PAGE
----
10. Atlanta Braves, 0.66 FRI (Financial Responsibility Index)
--#5 in wins, #7 in payroll, $1,043,001/win, 6 playoff trips
Since the Braves had their epic string of division titles snapped in 2006, they’ve spent a bit more conservatively. Liberty Media’s not been nearly as inclined to hurl cash at the team as Ted Turner was. The trade for Mark Teixeira at the 2007 deadline was the last "big-money" move the Braves have made. Even Tim Hudson took a pay cut, coming off an injury-shortened 2009 season.
9. San Diego Padres, 0.56 FRI
--#21 in wins, #25 in payroll, $673,683/win, 2 playoff trips
The Padres made it a rule not to overpay for more than three or four players at a time, and guys like Phil Nevin, Ryan Klesko and Brian Giles propped up the lineup while young pitchers like Jake Peavy and Chris Young developed. The Fathers managed five winning seasons in the decade, as many as the New York Mets for less than half the money.
8. Boston Red Sox, 0.55 FRI
--#2 in wins, #2 in payroll, $1,348,865/win, 6 playoff trips, 2 World Series titles
Perhaps the masterpiece deal that any team made in the past decade was the one-year, $1.25 million offer to an underachieving Minnesota Twin whose primary value was as a designated hitter. Over the next five years, David Ortiz hit .302 with 208 home runs, finished in the top five in every season’s MVP balloting, and helped the team win two World Series. Knowing when to let go has been another strength of the Boston brain trust, cutting loose icons like Nomar Garciaparra and Johnny Damon when other palatable options present themselves. The Sox have built the kind of track record that makes the occasional clunker (Keith Foulke or Julio Lugo, anyone?) forgivable.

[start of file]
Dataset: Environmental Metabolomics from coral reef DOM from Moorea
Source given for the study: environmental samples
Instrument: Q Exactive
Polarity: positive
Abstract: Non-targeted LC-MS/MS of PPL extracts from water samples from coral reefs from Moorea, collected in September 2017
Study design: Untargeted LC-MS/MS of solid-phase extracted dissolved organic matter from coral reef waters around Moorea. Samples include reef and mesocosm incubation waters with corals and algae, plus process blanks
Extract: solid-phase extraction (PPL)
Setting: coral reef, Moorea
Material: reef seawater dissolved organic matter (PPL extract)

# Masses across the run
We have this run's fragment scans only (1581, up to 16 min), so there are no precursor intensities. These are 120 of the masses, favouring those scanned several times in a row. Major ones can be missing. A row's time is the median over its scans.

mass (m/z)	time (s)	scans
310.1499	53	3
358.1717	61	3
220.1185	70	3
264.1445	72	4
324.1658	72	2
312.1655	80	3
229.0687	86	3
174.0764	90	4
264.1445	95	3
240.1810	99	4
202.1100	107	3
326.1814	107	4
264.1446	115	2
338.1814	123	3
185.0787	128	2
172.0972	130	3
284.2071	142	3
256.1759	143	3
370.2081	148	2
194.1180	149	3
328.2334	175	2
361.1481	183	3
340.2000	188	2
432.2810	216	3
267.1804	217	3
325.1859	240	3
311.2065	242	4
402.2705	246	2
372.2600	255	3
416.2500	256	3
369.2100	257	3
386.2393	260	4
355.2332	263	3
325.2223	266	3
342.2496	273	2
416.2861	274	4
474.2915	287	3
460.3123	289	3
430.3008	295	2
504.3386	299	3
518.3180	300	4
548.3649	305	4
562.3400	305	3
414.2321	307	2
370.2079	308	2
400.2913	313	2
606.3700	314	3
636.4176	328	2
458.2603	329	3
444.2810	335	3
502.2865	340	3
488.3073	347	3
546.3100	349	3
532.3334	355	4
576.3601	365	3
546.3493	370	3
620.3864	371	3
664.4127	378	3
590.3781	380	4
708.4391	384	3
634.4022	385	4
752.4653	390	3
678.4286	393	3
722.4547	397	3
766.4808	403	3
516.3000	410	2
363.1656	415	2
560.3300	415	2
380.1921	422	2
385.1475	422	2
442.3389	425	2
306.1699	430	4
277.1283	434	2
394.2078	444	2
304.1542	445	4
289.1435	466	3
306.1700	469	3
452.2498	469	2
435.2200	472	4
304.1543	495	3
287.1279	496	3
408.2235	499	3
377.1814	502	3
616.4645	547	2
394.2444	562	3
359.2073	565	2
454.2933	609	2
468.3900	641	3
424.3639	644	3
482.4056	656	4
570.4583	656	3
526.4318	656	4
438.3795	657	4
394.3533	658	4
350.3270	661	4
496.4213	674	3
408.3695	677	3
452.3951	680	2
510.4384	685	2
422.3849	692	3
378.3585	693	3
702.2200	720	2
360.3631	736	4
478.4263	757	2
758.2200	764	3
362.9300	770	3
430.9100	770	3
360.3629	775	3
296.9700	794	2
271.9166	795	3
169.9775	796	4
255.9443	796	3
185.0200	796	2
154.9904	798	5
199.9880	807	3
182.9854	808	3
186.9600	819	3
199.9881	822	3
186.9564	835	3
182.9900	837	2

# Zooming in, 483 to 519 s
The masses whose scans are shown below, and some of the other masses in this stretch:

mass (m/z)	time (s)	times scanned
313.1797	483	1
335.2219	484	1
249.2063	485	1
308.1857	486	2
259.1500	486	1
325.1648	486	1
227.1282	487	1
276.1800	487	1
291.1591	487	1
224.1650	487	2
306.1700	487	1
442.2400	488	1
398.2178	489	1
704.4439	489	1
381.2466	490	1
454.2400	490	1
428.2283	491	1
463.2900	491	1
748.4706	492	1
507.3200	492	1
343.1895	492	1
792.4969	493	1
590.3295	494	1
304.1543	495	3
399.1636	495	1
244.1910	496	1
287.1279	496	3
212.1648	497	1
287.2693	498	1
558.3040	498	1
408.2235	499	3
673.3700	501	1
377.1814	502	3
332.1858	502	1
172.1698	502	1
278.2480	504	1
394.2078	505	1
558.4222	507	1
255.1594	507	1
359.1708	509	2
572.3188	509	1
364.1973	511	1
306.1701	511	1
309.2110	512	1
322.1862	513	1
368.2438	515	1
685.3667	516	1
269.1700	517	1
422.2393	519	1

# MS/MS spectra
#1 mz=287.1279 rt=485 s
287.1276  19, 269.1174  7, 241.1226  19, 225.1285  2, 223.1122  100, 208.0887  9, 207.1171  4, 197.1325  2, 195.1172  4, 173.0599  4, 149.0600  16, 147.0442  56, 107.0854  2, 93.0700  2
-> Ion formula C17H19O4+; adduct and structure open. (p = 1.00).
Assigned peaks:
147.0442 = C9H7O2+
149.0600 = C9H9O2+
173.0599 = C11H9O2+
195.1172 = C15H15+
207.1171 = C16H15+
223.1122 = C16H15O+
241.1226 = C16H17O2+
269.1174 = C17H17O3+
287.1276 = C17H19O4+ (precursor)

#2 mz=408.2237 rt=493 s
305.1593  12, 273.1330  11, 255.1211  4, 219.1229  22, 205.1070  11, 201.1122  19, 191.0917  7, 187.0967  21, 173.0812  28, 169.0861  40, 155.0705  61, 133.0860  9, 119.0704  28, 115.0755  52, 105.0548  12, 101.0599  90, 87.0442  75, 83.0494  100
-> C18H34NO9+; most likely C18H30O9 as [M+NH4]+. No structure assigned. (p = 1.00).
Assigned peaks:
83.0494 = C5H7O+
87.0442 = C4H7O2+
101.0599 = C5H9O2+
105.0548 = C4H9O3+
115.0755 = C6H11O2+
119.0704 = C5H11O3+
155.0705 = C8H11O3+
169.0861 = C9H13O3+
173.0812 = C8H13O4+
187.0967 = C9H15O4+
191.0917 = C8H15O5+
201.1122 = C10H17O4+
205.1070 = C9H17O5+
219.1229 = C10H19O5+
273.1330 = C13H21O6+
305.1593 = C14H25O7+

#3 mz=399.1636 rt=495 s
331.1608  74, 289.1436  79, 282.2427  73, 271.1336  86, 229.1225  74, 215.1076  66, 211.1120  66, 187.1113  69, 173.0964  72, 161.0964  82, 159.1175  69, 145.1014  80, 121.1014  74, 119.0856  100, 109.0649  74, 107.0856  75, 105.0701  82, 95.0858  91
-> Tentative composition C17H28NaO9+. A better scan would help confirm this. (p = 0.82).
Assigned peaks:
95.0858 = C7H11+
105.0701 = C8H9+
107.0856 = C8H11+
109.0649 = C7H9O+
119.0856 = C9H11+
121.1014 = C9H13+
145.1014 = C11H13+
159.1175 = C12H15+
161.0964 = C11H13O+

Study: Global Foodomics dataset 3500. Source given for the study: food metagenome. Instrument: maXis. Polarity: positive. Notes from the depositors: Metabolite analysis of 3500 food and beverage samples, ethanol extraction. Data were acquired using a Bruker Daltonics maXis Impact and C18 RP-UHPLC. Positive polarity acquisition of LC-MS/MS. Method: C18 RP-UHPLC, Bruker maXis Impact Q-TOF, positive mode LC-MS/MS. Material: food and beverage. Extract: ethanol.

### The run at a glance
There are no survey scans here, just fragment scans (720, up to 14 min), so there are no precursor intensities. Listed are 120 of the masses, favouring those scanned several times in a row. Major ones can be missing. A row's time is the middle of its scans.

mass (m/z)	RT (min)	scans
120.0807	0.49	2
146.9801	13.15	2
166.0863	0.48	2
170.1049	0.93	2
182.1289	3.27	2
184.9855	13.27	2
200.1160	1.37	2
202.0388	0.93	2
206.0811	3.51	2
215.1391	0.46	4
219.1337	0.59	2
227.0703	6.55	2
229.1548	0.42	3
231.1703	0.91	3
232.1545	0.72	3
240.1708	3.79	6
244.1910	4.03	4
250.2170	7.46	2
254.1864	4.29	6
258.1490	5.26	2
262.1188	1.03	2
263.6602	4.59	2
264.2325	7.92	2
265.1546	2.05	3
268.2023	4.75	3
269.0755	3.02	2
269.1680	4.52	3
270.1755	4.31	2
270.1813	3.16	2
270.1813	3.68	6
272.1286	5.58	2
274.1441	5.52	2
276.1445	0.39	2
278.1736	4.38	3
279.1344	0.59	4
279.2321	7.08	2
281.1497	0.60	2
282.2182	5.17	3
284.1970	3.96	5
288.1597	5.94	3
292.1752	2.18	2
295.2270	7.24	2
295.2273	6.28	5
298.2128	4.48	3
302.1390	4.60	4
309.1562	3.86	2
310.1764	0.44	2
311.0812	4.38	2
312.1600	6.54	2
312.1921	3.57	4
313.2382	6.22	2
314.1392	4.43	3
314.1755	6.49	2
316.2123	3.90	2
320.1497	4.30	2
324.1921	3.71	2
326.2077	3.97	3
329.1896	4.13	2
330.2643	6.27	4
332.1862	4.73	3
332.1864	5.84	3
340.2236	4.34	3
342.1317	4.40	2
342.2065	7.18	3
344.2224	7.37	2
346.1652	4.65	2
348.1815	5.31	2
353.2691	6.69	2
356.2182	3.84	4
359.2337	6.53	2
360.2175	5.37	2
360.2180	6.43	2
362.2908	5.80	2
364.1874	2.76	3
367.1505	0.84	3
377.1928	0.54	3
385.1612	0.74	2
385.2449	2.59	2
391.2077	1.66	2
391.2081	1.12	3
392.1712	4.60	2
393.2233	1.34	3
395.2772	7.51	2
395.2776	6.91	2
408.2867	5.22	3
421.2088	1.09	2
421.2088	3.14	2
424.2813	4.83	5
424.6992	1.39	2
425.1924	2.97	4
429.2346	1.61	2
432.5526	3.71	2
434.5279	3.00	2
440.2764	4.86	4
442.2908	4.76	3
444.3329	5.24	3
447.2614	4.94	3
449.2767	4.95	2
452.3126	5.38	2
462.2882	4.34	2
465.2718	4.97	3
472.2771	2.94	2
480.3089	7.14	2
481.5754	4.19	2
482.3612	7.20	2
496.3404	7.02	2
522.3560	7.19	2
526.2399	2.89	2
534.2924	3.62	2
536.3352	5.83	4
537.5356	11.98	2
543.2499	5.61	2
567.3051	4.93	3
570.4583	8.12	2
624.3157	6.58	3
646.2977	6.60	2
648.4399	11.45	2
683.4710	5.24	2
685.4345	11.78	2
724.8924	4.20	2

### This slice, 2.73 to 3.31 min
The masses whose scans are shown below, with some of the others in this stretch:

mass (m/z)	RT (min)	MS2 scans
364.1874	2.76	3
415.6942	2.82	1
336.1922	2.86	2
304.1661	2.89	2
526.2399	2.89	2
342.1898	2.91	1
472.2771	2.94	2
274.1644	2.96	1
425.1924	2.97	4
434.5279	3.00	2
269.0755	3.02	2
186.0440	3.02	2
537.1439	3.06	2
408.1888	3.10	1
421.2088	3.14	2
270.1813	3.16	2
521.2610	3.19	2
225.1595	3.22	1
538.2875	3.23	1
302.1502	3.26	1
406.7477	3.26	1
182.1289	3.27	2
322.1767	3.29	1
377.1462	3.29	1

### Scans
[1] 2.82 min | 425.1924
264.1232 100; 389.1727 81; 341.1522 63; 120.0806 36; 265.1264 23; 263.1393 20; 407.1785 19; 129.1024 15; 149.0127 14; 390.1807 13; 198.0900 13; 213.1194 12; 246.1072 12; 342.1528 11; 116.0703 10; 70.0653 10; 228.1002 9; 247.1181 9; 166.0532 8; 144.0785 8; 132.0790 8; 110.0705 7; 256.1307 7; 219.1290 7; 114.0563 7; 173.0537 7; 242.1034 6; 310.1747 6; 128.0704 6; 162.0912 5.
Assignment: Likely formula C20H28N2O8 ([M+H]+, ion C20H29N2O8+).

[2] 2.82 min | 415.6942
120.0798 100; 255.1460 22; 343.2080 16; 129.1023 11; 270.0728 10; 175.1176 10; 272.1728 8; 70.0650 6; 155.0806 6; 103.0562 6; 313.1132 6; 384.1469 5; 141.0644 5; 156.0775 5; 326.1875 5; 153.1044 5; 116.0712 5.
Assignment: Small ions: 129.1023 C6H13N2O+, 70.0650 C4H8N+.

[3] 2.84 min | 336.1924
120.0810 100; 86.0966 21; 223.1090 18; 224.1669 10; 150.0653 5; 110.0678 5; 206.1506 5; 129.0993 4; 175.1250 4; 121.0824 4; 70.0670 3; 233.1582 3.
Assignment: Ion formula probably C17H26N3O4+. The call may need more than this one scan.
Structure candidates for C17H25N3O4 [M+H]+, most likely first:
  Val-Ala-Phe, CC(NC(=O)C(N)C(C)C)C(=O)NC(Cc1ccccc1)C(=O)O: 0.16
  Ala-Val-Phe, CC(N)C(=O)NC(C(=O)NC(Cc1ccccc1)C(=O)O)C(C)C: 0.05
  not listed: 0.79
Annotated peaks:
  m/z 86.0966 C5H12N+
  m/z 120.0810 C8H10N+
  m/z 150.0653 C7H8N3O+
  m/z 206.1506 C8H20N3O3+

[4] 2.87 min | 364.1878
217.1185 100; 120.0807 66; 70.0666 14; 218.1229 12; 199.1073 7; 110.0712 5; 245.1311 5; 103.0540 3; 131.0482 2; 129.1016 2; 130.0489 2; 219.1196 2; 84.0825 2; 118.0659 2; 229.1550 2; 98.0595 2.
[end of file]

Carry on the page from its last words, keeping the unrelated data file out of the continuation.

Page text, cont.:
7. Anaheim/Los Angeles Angels, 0.51 FRI
--#4 in wins, #6 in payroll, $1,040,185/win, 6 playoff trips, 1 World Series title
The Angels were toward the cheap end back in 2001, but the additions of Kevin Appier, Aaron Sele, and Brad Fullmer spurred the team to a World Series title, and from there, it was champagne and caviar all the way. The signing of Vladimir Guerrero in 2004 shot the Halos past the $100M barrier, and they’ve yet to look back. Of course, they did win five division titles in that time, so there’s been substantial return on the biggest investments.
6. Tampa Bay Rays, 0.50 FRI
--#26 in wins, #29 in payroll, $564,439/win, 2 playoff trips
By mid-decade, the Rays and Marlins both seemed to be owned by Ebenezer Scrooge, so tight-fisted they were with the cash. The Marlins at least had their once-a-decade championship/fire sale. The Rays didn’t even get that, but they’ve come on strong the last three years, building on young talent and still surviving the first wave of defections (Carl Crawford, Carlos Pena, Matt Garza).
5. New York Yankees, 0.43 FRI
--#1 in wins, #1 in payroll, $1,827,760/win, 9 playoff trips, 1 World Series title
Say what you want about the Yankees throwing money at their problems, but the fact remains that we can almost automatically pencil them into the playoffs coming out of spring training. Having one’s pick of free agents and the wherewithal to make any deadline deal keeps a team relevant no matter what else happens. 1998 was the last time anyone else led the majors in opening day payroll, although the Red Sox were within a quarter-million in 2001. Of all the big-money moves since 2001, only Jose Contreras and Carl Pavano could be said to be real duds, and few teams in baseball can claim that low of a failure rate. Besides, the $72 million that was offered to those two is the kind of coin that Hank Steinbrenner can fish out of his office sofa, so they weren’t exactly crippling blows.